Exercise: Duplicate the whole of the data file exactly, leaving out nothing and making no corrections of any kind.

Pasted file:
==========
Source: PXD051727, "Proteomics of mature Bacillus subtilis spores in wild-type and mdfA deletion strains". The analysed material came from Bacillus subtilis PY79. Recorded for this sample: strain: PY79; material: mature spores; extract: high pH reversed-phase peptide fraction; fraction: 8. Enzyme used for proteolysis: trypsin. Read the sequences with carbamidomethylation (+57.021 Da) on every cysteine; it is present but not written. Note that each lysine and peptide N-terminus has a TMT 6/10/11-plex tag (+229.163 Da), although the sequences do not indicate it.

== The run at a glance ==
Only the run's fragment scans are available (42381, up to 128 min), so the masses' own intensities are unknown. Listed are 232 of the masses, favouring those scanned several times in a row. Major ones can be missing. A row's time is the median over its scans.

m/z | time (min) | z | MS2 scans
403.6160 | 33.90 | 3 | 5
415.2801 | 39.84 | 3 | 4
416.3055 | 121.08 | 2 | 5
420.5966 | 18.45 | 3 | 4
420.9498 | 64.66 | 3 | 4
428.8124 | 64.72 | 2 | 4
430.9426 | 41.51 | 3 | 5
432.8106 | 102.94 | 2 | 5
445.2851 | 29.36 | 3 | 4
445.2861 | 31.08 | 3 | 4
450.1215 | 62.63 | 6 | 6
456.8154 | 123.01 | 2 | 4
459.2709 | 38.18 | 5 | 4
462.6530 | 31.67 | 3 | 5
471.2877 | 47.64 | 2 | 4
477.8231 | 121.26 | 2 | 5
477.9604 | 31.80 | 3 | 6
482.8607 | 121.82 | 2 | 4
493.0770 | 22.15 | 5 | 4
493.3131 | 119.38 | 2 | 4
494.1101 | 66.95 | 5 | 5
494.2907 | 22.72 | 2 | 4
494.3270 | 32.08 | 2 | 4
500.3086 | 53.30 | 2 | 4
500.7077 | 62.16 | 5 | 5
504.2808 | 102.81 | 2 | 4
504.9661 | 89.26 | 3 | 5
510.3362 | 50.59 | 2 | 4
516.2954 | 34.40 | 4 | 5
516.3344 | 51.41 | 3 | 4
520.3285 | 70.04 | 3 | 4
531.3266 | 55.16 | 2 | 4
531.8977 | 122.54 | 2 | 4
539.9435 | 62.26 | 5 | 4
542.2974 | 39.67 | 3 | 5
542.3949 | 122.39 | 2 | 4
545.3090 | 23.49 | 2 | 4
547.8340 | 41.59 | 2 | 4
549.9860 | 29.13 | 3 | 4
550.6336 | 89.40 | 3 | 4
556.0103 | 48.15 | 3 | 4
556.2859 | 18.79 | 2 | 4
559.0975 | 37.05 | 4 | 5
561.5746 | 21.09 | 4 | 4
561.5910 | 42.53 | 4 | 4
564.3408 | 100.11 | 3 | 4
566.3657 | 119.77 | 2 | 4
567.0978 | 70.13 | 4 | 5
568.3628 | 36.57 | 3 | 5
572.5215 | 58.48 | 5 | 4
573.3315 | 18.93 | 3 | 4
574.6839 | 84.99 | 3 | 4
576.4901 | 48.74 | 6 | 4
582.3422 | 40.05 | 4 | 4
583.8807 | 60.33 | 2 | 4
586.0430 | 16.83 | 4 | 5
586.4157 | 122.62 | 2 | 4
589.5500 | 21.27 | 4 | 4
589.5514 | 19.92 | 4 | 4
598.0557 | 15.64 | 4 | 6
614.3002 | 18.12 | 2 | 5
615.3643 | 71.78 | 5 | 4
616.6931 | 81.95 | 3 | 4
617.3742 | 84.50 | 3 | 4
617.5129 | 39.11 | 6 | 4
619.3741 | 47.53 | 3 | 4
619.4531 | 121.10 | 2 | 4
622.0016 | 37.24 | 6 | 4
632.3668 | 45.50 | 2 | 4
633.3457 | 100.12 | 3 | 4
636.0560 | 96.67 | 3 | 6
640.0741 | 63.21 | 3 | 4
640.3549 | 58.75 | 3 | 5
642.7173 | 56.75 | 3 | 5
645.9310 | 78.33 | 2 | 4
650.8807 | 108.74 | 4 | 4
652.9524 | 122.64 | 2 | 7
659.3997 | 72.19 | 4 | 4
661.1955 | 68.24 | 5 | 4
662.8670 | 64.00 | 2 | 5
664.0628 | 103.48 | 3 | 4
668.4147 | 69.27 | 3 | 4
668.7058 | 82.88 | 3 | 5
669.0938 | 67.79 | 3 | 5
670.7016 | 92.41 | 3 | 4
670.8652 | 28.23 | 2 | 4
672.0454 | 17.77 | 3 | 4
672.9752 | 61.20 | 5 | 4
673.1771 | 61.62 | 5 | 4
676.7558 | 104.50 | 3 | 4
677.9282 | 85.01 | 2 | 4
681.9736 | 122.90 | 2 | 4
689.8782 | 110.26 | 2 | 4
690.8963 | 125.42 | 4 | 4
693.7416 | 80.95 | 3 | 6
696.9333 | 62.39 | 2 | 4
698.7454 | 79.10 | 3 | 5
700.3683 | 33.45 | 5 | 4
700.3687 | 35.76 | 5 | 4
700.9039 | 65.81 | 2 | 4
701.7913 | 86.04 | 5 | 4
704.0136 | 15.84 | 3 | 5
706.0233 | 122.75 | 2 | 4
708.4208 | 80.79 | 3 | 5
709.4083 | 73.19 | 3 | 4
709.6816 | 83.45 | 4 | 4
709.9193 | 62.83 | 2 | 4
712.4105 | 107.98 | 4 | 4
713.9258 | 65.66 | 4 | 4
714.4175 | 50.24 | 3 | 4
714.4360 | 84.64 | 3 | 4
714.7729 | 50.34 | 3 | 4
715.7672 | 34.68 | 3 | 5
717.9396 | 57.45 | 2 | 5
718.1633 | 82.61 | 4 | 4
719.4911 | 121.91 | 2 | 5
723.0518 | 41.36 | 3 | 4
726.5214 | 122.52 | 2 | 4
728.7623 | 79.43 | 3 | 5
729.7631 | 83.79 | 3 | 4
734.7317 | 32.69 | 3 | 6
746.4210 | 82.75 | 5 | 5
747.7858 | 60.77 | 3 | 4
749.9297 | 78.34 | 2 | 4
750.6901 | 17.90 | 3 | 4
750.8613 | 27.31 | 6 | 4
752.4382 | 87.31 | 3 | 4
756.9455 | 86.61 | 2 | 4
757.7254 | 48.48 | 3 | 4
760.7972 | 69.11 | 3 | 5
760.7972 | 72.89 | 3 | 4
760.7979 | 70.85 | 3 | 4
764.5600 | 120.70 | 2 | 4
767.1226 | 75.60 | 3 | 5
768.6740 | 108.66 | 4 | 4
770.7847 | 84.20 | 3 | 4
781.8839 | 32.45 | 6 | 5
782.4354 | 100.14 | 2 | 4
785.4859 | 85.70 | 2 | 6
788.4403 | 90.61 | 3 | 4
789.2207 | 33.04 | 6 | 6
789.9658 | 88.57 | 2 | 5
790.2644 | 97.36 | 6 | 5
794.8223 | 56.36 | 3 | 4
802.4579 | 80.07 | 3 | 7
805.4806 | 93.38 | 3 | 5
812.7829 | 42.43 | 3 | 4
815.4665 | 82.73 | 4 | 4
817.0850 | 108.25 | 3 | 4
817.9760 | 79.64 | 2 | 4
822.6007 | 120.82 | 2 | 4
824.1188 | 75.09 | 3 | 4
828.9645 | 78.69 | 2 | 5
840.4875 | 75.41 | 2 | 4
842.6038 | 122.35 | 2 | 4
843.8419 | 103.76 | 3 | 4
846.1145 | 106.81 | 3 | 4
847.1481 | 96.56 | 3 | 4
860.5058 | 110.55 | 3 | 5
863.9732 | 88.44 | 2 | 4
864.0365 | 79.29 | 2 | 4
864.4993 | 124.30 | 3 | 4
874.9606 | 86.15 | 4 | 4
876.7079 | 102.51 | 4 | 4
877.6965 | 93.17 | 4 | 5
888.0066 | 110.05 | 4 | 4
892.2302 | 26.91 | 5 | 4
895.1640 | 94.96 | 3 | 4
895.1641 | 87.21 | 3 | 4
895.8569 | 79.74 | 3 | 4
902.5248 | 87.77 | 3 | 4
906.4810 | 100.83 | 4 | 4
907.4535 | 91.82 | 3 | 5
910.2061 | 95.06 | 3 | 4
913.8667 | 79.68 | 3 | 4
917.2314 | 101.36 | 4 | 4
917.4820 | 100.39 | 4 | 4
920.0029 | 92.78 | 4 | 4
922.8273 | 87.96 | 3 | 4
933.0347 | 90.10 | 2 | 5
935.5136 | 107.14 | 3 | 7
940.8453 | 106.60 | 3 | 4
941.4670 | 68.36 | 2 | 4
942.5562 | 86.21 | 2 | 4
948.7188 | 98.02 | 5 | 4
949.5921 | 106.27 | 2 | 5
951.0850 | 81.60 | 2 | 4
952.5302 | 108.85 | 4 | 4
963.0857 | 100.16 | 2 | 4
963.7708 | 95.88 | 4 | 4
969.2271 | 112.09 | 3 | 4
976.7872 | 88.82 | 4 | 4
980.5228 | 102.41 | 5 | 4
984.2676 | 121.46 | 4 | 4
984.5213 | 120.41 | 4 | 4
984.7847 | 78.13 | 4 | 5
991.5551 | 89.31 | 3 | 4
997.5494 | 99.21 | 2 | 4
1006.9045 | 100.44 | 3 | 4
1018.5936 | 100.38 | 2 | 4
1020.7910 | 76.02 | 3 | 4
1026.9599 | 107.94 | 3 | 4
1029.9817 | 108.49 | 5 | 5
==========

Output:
Source: PXD051727, "Proteomics of mature Bacillus subtilis spores in wild-type and mdfA deletion strains". The analysed material came from Bacillus subtilis PY79. Recorded for this sample: strain: PY79; material: mature spores; extract: high pH reversed-phase peptide fraction; fraction: 8. Enzyme used for proteolysis: trypsin. Read the sequences with carbamidomethylation (+57.021 Da) on every cysteine; it is present but not written. Note that each lysine and peptide N-terminus has a TMT 6/10/11-plex tag (+229.163 Da), although the sequences do not indicate it.

== The run at a glance ==
Only the run's fragment scans are available (42381, up to 128 min), so the masses' own intensities are unknown. Listed are 232 of the masses, favouring those scanned several times in a row. Major ones can be missing. A row's time is the median over its scans.

m/z | time (min) | z | MS2 scans
403.6160 | 33.90 | 3 | 5
415.2801 | 39.84 | 3 | 4
416.3055 | 121.08 | 2 | 5
420.5966 | 18.45 | 3 | 4
420.9498 | 64.66 | 3 | 4
428.8124 | 64.72 | 2 | 4
430.9426 | 41.51 | 3 | 5
432.8106 | 102.94 | 2 | 5
445.2851 | 29.36 | 3 | 4
445.2861 | 31.08 | 3 | 4
450.1215 | 62.63 | 6 | 6
456.8154 | 123.01 | 2 | 4
459.2709 | 38.18 | 5 | 4
462.6530 | 31.67 | 3 | 5
471.2877 | 47.64 | 2 | 4
477.8231 | 121.26 | 2 | 5
477.9604 | 31.80 | 3 | 6
482.8607 | 121.82 | 2 | 4
493.0770 | 22.15 | 5 | 4
493.3131 | 119.38 | 2 | 4
494.1101 | 66.95 | 5 | 5
494.2907 | 22.72 | 2 | 4
494.3270 | 32.08 | 2 | 4
500.3086 | 53.30 | 2 | 4
500.7077 | 62.16 | 5 | 5
504.2808 | 102.81 | 2 | 4
504.9661 | 89.26 | 3 | 5
510.3362 | 50.59 | 2 | 4
516.2954 | 34.40 | 4 | 5
516.3344 | 51.41 | 3 | 4
520.3285 | 70.04 | 3 | 4
531.3266 | 55.16 | 2 | 4
531.8977 | 122.54 | 2 | 4
539.9435 | 62.26 | 5 | 4
542.2974 | 39.67 | 3 | 5
542.3949 | 122.39 | 2 | 4
545.3090 | 23.49 | 2 | 4
547.8340 | 41.59 | 2 | 4
549.9860 | 29.13 | 3 | 4
550.6336 | 89.40 | 3 | 4
556.0103 | 48.15 | 3 | 4
556.2859 | 18.79 | 2 | 4
559.0975 | 37.05 | 4 | 5
561.5746 | 21.09 | 4 | 4
561.5910 | 42.53 | 4 | 4
564.3408 | 100.11 | 3 | 4
566.3657 | 119.77 | 2 | 4
567.0978 | 70.13 | 4 | 5
568.3628 | 36.57 | 3 | 5
572.5215 | 58.48 | 5 | 4
573.3315 | 18.93 | 3 | 4
574.6839 | 84.99 | 3 | 4
576.4901 | 48.74 | 6 | 4
582.3422 | 40.05 | 4 | 4
583.8807 | 60.33 | 2 | 4
586.0430 | 16.83 | 4 | 5
586.4157 | 122.62 | 2 | 4
589.5500 | 21.27 | 4 | 4
589.5514 | 19.92 | 4 | 4
598.0557 | 15.64 | 4 | 6
614.3002 | 18.12 | 2 | 5
615.3643 | 71.78 | 5 | 4
616.6931 | 81.95 | 3 | 4
617.3742 | 84.50 | 3 | 4
617.5129 | 39.11 | 6 | 4
619.3741 | 47.53 | 3 | 4
619.4531 | 121.10 | 2 | 4
622.0016 | 37.24 | 6 | 4
632.3668 | 45.50 | 2 | 4
633.3457 | 100.12 | 3 | 4
636.0560 | 96.67 | 3 | 6
640.0741 | 63.21 | 3 | 4
640.3549 | 58.75 | 3 | 5
642.7173 | 56.75 | 3 | 5
645.9310 | 78.33 | 2 | 4
650.8807 | 108.74 | 4 | 4
652.9524 | 122.64 | 2 | 7
659.3997 | 72.19 | 4 | 4
661.1955 | 68.24 | 5 | 4
662.8670 | 64.00 | 2 | 5
664.0628 | 103.48 | 3 | 4
668.4147 | 69.27 | 3 | 4
668.7058 | 82.88 | 3 | 5
669.0938 | 67.79 | 3 | 5
670.7016 | 92.41 | 3 | 4
670.8652 | 28.23 | 2 | 4
672.0454 | 17.77 | 3 | 4
672.9752 | 61.20 | 5 | 4
673.1771 | 61.62 | 5 | 4
676.7558 | 104.50 | 3 | 4
677.9282 | 85.01 | 2 | 4
681.9736 | 122.90 | 2 | 4
689.8782 | 110.26 | 2 | 4
690.8963 | 125.42 | 4 | 4
693.7416 | 80.95 | 3 | 6
696.9333 | 62.39 | 2 | 4
698.7454 | 79.10 | 3 | 5
700.3683 | 33.45 | 5 | 4
700.3687 | 35.76 | 5 | 4
700.9039 | 65.81 | 2 | 4
701.7913 | 86.04 | 5 | 4
704.0136 | 15.84 | 3 | 5
706.0233 | 122.75 | 2 | 4
708.4208 | 80.79 | 3 | 5
709.4083 | 73.19 | 3 | 4
709.6816 | 83.45 | 4 | 4
709.9193 | 62.83 | 2 | 4
712.4105 | 107.98 | 4 | 4
713.9258 | 65.66 | 4 | 4
714.4175 | 50.24 | 3 | 4
714.4360 | 84.64 | 3 | 4
714.7729 | 50.34 | 3 | 4
715.7672 | 34.68 | 3 | 5
717.9396 | 57.45 | 2 | 5
718.1633 | 82.61 | 4 | 4
719.4911 | 121.91 | 2 | 5
723.0518 | 41.36 | 3 | 4
726.5214 | 122.52 | 2 | 4
728.7623 | 79.43 | 3 | 5
729.7631 | 83.79 | 3 | 4
734.7317 | 32.69 | 3 | 6
746.4210 | 82.75 | 5 | 5
747.7858 | 60.77 | 3 | 4
749.9297 | 78.34 | 2 | 4
750.6901 | 17.90 | 3 | 4
750.8613 | 27.31 | 6 | 4
752.4382 | 87.31 | 3 | 4
756.9455 | 86.61 | 2 | 4
757.7254 | 48.48 | 3 | 4
760.7972 | 69.11 | 3 | 5
760.7972 | 72.89 | 3 | 4
760.7979 | 70.85 | 3 | 4
764.5600 | 120.70 | 2 | 4
767.1226 | 75.60 | 3 | 5
768.6740 | 108.66 | 4 | 4
770.7847 | 84.20 | 3 | 4
781.8839 | 32.45 | 6 | 5
782.4354 | 100.14 | 2 | 4
785.4859 | 85.70 | 2 | 6
788.4403 | 90.61 | 3 | 4
789.2207 | 33.04 | 6 | 6
789.9658 | 88.57 | 2 | 5
790.2644 | 97.36 | 6 | 5
794.8223 | 56.36 | 3 | 4
802.4579 | 80.07 | 3 | 7
805.4806 | 93.38 | 3 | 5
812.7829 | 42.43 | 3 | 4
815.4665 | 82.73 | 4 | 4
817.0850 | 108.25 | 3 | 4
817.9760 | 79.64 | 2 | 4
822.6007 | 120.82 | 2 | 4
824.1188 | 75.09 | 3 | 4
828.9645 | 78.69 | 2 | 5
840.4875 | 75.41 | 2 | 4
842.6038 | 122.35 | 2 | 4
843.8419 | 103.76 | 3 | 4
846.1145 | 106.81 | 3 | 4
847.1481 | 96.56 | 3 | 4
860.5058 | 110.55 | 3 | 5
863.9732 | 88.44 | 2 | 4
864.0365 | 79.29 | 2 | 4
864.4993 | 124.30 | 3 | 4
874.9606 | 86.15 | 4 | 4
876.7079 | 102.51 | 4 | 4
877.6965 | 93.17 | 4 | 5
888.0066 | 110.05 | 4 | 4
892.2302 | 26.91 | 5 | 4
895.1640 | 94.96 | 3 | 4
895.1641 | 87.21 | 3 | 4
895.8569 | 79.74 | 3 | 4
902.5248 | 87.77 | 3 | 4
906.4810 | 100.83 | 4 | 4
907.4535 | 91.82 | 3 | 5
910.2061 | 95.06 | 3 | 4
913.8667 | 79.68 | 3 | 4
917.2314 | 101.36 | 4 | 4
917.4820 | 100.39 | 4 | 4
920.0029 | 92.78 | 4 | 4
922.8273 | 87.96 | 3 | 4
933.0347 | 90.10 | 2 | 5
935.5136 | 107.14 | 3 | 7
940.8453 | 106.60 | 3 | 4
941.4670 | 68.36 | 2 | 4
942.5562 | 86.21 | 2 | 4
948.7188 | 98.02 | 5 | 4
949.5921 | 106.27 | 2 | 5
951.0850 | 81.60 | 2 | 4
952.5302 | 108.85 | 4 | 4
963.0857 | 100.16 | 2 | 4
963.7708 | 95.88 | 4 | 4
969.2271 | 112.09 | 3 | 4
976.7872 | 88.82 | 4 | 4
980.5228 | 102.41 | 5 | 4
984.2676 | 121.46 | 4 | 4
984.5213 | 120.41 | 4 | 4
984.7847 | 78.13 | 4 | 5
991.5551 | 89.31 | 3 | 4
997.5494 | 99.21 | 2 | 4
1006.9045 | 100.44 | 3 | 4
1018.5936 | 100.38 | 2 | 4
1020.7910 | 76.02 | 3 | 4
1026.9599 | 107.94 | 3 | 4
1029.9817 | 108.49 | 5 | 5